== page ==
‘Bird Island’ exposé authors say there’s enough ammo for court


August 12, 2018 8:58 am Published by Leave your thoughts

Former apartheid-era Minister of Defence, Magnus Malan, is at the centre of paedophilia allegations raised in a new book. File picture: Michael Walker/Independent Media Archives

Cape Town – As high-ranking former National Party officials deny any knowledge of the existence of a paedophile ring involving cabinet ministers in the late 1980s, the authors of a shocking exposé are willing to bring out more information in court, if challenged.
Chilling accounts of alleged sexual abuse of coloured teenagers by apartheid government ministers, including former South African Defence Force head Magnus Malan, are recorded in a book, The Lost Boys of Bird Island, which was published this week.

Co-author and investigative journalist Chris Steyn said she had noted the reaction of the family of ring members in the media, but none had as yet threatened to take any legal action against them.

“Not one of them has contacted me. I would welcome court action as it would give us the opportunity to put more information before the court,” Steyn said.

Steyn and former policeman Mark Minnie launched investigations independently of each other into sexual abuse of teenage boys on Bird Island, near Port Elizabeth, allegedly by high-ranking members of former president PW Botha’s cabinet.

They included Malan, former environmental affairs minister John Wiley and former police reservist and businessman Dave Allen.

Wiley and Allen committed suicide in the 1980s and Malan died in 2011.

Minnie said he had no idea what knowledge Botha had with regard to the behaviour of certain of his ministers.

However, he had always suspected that there was official government complicity in a cover-up.

“This is one of the aims of this book. To bring this knowledge to the attention of the public,” he said.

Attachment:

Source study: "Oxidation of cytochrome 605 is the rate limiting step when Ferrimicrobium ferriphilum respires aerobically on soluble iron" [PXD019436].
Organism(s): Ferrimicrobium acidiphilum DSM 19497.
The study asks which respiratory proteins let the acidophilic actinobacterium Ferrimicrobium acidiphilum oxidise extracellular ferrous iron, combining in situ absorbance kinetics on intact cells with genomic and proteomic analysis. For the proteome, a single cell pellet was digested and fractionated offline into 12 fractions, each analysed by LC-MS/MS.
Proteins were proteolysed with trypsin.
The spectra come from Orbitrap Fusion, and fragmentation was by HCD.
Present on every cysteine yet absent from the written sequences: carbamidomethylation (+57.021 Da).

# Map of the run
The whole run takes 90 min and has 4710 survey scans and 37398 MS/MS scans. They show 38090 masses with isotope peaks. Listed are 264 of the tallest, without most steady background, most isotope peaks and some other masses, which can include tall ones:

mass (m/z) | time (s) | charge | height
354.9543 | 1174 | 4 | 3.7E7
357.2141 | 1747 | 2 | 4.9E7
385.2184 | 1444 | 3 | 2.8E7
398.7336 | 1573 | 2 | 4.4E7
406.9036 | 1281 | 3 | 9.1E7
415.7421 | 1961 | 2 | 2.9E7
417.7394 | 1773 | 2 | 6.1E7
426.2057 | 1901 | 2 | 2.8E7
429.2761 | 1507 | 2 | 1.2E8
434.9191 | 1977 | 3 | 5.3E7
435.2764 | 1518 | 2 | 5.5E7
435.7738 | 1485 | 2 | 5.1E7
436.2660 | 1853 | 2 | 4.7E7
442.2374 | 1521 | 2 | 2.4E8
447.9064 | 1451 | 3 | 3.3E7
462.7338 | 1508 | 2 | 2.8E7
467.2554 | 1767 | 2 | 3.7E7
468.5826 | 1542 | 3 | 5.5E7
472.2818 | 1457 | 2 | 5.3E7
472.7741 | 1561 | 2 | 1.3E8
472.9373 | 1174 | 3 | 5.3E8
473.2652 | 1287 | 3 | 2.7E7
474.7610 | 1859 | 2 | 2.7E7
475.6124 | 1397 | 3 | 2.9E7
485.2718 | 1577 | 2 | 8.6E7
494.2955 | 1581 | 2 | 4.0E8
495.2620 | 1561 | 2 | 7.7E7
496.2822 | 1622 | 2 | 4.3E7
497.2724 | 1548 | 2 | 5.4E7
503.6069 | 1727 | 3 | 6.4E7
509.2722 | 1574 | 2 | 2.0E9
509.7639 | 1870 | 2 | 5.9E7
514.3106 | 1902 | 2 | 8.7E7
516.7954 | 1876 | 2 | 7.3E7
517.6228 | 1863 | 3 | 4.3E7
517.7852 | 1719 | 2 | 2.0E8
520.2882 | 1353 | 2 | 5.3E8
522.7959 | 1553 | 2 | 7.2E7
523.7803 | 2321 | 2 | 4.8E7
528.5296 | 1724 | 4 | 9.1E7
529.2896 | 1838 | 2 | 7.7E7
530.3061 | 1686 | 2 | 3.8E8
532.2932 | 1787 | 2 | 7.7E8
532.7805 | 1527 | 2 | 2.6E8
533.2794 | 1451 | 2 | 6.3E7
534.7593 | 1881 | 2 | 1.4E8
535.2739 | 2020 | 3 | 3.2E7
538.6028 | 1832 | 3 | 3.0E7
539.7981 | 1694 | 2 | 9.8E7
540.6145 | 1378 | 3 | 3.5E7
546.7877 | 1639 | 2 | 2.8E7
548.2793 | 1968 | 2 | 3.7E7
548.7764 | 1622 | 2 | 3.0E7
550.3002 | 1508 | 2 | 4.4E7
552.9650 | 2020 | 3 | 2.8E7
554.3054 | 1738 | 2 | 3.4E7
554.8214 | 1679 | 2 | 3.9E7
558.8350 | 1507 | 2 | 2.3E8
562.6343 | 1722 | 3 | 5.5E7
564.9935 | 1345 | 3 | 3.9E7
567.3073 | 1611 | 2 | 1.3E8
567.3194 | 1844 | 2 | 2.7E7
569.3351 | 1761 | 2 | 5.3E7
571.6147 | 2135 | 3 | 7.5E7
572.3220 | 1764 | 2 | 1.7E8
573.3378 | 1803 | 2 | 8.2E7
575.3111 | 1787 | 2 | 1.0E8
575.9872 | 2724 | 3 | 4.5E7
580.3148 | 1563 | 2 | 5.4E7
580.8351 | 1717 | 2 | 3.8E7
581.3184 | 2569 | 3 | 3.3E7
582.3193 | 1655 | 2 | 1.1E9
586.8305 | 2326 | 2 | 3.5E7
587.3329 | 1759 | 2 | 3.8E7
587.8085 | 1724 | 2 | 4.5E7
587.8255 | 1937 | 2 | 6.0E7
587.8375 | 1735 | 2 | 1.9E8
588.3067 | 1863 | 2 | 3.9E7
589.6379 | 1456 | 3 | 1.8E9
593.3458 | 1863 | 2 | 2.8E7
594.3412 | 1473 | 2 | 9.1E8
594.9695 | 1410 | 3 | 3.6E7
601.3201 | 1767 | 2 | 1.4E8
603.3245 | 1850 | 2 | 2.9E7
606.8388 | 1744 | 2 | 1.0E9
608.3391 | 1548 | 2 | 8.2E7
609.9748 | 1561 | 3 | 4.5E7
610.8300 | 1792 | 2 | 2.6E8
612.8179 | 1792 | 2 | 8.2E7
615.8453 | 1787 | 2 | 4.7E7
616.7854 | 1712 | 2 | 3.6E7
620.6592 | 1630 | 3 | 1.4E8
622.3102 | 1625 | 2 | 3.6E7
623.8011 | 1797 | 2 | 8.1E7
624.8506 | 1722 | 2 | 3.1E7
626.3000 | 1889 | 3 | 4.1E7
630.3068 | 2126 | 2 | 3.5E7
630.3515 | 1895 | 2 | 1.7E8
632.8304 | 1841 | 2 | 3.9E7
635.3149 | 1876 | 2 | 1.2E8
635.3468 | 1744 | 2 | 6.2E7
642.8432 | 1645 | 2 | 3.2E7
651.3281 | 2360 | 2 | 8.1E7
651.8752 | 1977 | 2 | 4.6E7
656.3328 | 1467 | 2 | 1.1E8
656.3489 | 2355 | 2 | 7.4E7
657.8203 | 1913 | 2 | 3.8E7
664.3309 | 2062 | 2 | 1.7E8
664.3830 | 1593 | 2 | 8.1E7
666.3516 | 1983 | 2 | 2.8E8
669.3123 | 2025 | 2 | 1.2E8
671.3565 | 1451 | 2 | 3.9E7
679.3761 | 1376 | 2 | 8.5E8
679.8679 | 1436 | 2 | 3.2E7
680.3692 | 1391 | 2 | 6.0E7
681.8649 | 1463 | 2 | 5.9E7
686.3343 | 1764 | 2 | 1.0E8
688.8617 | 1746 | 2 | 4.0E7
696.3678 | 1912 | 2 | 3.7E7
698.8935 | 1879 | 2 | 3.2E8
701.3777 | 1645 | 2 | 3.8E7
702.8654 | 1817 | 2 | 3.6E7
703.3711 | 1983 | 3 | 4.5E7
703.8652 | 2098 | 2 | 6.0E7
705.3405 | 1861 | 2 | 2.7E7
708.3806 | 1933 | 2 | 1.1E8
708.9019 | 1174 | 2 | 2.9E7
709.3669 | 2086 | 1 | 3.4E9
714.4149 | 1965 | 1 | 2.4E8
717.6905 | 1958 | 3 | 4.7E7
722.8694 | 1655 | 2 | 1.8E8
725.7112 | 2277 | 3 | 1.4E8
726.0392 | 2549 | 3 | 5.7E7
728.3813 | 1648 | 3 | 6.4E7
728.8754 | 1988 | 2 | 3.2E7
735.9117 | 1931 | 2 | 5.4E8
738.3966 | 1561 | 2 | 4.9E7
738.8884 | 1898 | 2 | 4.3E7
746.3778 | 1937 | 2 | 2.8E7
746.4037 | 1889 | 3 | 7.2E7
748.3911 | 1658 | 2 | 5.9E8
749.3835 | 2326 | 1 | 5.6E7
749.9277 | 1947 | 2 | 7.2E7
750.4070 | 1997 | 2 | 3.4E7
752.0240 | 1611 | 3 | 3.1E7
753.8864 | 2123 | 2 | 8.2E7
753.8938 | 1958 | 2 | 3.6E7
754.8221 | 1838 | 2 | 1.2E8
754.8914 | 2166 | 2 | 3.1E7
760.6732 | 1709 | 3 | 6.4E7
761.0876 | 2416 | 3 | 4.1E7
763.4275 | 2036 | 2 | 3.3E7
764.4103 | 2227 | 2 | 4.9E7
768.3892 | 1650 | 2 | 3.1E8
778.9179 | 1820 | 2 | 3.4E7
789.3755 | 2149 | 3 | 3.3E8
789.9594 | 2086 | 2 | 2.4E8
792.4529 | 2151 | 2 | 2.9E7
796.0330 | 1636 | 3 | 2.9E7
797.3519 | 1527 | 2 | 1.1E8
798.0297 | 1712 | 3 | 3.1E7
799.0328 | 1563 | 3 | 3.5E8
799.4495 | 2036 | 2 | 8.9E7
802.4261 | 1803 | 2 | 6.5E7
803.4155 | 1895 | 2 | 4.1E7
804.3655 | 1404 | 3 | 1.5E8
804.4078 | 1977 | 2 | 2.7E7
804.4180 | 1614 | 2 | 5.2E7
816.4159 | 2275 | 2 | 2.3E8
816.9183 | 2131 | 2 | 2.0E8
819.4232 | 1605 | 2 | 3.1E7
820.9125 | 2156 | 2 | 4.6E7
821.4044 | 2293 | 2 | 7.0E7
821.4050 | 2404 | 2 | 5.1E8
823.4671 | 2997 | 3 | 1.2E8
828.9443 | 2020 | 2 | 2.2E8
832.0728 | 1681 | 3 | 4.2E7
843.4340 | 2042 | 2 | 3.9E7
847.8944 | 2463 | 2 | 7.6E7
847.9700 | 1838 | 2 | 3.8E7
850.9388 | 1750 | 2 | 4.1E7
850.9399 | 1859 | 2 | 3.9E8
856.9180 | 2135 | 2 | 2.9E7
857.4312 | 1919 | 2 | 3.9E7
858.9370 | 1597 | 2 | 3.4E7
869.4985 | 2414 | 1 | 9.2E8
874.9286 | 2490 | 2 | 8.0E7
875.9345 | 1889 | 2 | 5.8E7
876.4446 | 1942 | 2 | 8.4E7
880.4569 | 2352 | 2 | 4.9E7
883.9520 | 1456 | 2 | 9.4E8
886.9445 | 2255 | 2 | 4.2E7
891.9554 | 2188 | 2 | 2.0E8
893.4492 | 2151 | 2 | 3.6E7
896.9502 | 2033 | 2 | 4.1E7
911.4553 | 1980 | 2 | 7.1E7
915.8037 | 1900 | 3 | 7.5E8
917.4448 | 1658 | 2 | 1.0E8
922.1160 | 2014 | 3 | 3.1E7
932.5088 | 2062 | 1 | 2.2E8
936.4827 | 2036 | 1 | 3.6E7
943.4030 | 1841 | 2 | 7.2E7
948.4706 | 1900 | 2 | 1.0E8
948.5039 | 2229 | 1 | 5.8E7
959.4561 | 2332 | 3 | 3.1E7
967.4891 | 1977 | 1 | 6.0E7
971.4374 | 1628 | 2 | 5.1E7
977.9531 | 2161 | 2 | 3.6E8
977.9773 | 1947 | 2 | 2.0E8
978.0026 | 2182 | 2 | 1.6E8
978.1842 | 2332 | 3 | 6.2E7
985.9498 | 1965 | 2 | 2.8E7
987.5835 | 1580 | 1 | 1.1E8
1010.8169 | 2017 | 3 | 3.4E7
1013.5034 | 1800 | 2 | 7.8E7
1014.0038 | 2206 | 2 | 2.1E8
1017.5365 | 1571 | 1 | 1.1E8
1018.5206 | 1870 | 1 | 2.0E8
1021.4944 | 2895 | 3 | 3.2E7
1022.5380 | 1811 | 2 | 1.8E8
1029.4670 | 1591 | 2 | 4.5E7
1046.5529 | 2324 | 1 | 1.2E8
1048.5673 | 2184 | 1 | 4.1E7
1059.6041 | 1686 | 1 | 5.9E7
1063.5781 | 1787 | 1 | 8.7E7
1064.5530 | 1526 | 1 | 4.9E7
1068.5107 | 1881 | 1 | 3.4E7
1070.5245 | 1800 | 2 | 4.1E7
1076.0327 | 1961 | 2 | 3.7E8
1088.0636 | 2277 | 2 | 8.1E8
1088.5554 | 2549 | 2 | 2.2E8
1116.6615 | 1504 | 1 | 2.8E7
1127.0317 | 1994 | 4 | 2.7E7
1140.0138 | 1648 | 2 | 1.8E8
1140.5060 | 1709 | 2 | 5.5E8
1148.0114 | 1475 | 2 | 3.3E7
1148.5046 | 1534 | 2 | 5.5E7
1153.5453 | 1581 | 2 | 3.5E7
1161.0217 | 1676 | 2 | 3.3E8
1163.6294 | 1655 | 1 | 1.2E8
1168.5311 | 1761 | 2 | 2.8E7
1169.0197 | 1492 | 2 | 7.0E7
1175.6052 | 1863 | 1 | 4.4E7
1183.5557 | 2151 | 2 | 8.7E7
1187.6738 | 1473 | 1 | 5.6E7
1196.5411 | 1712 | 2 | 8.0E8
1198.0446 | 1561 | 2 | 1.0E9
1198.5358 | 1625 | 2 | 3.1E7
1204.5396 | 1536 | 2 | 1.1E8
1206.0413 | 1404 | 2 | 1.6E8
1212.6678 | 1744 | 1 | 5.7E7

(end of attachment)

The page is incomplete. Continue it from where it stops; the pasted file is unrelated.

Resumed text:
Wiley’s son, Mark, DA chief whip in the Western Cape legislature, refused to comment on the allegations made in the book regarding his father.

“I have not read the book. I do not read fiction. I have no comment to make,” he said.

The book claims that teenage boys were flown by South African Defence Force helicopters to Bird Island, where sex orgies with members of the ring would take place.

One cabinet minister, who the authors have not named, is apparently still alive.

Steyn said her investigations had been sparked by a tip-off following the deaths of Wiley and Allen.

“The discovery that Dave had been arrested for alleged sex acts with minors led to further investigation. I worked on the story for about six weeks in 1987, briefly in 2006 and on and off over the past two years.

“I really did not think about the danger my life was in. I still don’t. If they kill me, it will be a good death and it will just make others more determined to keep digging,” Steyn added.

Minnie said while he had knowledge of how Allen picked his victims, he had never confronted those involved and he had been advised by his brigadier to keep things close to his chest until he had sufficient evidence in order to bring the matter to light.

He also encouraged victims from that era to come forward.

The National Prosecuting Authority said if a docket with evidence linking the ministers to the sex ring was brought forward, it would assess if it was worth prosecuting.

Spokesperson Luvuyo Mfaka said there was no statute of limitations on rape cases.

Weekend Argus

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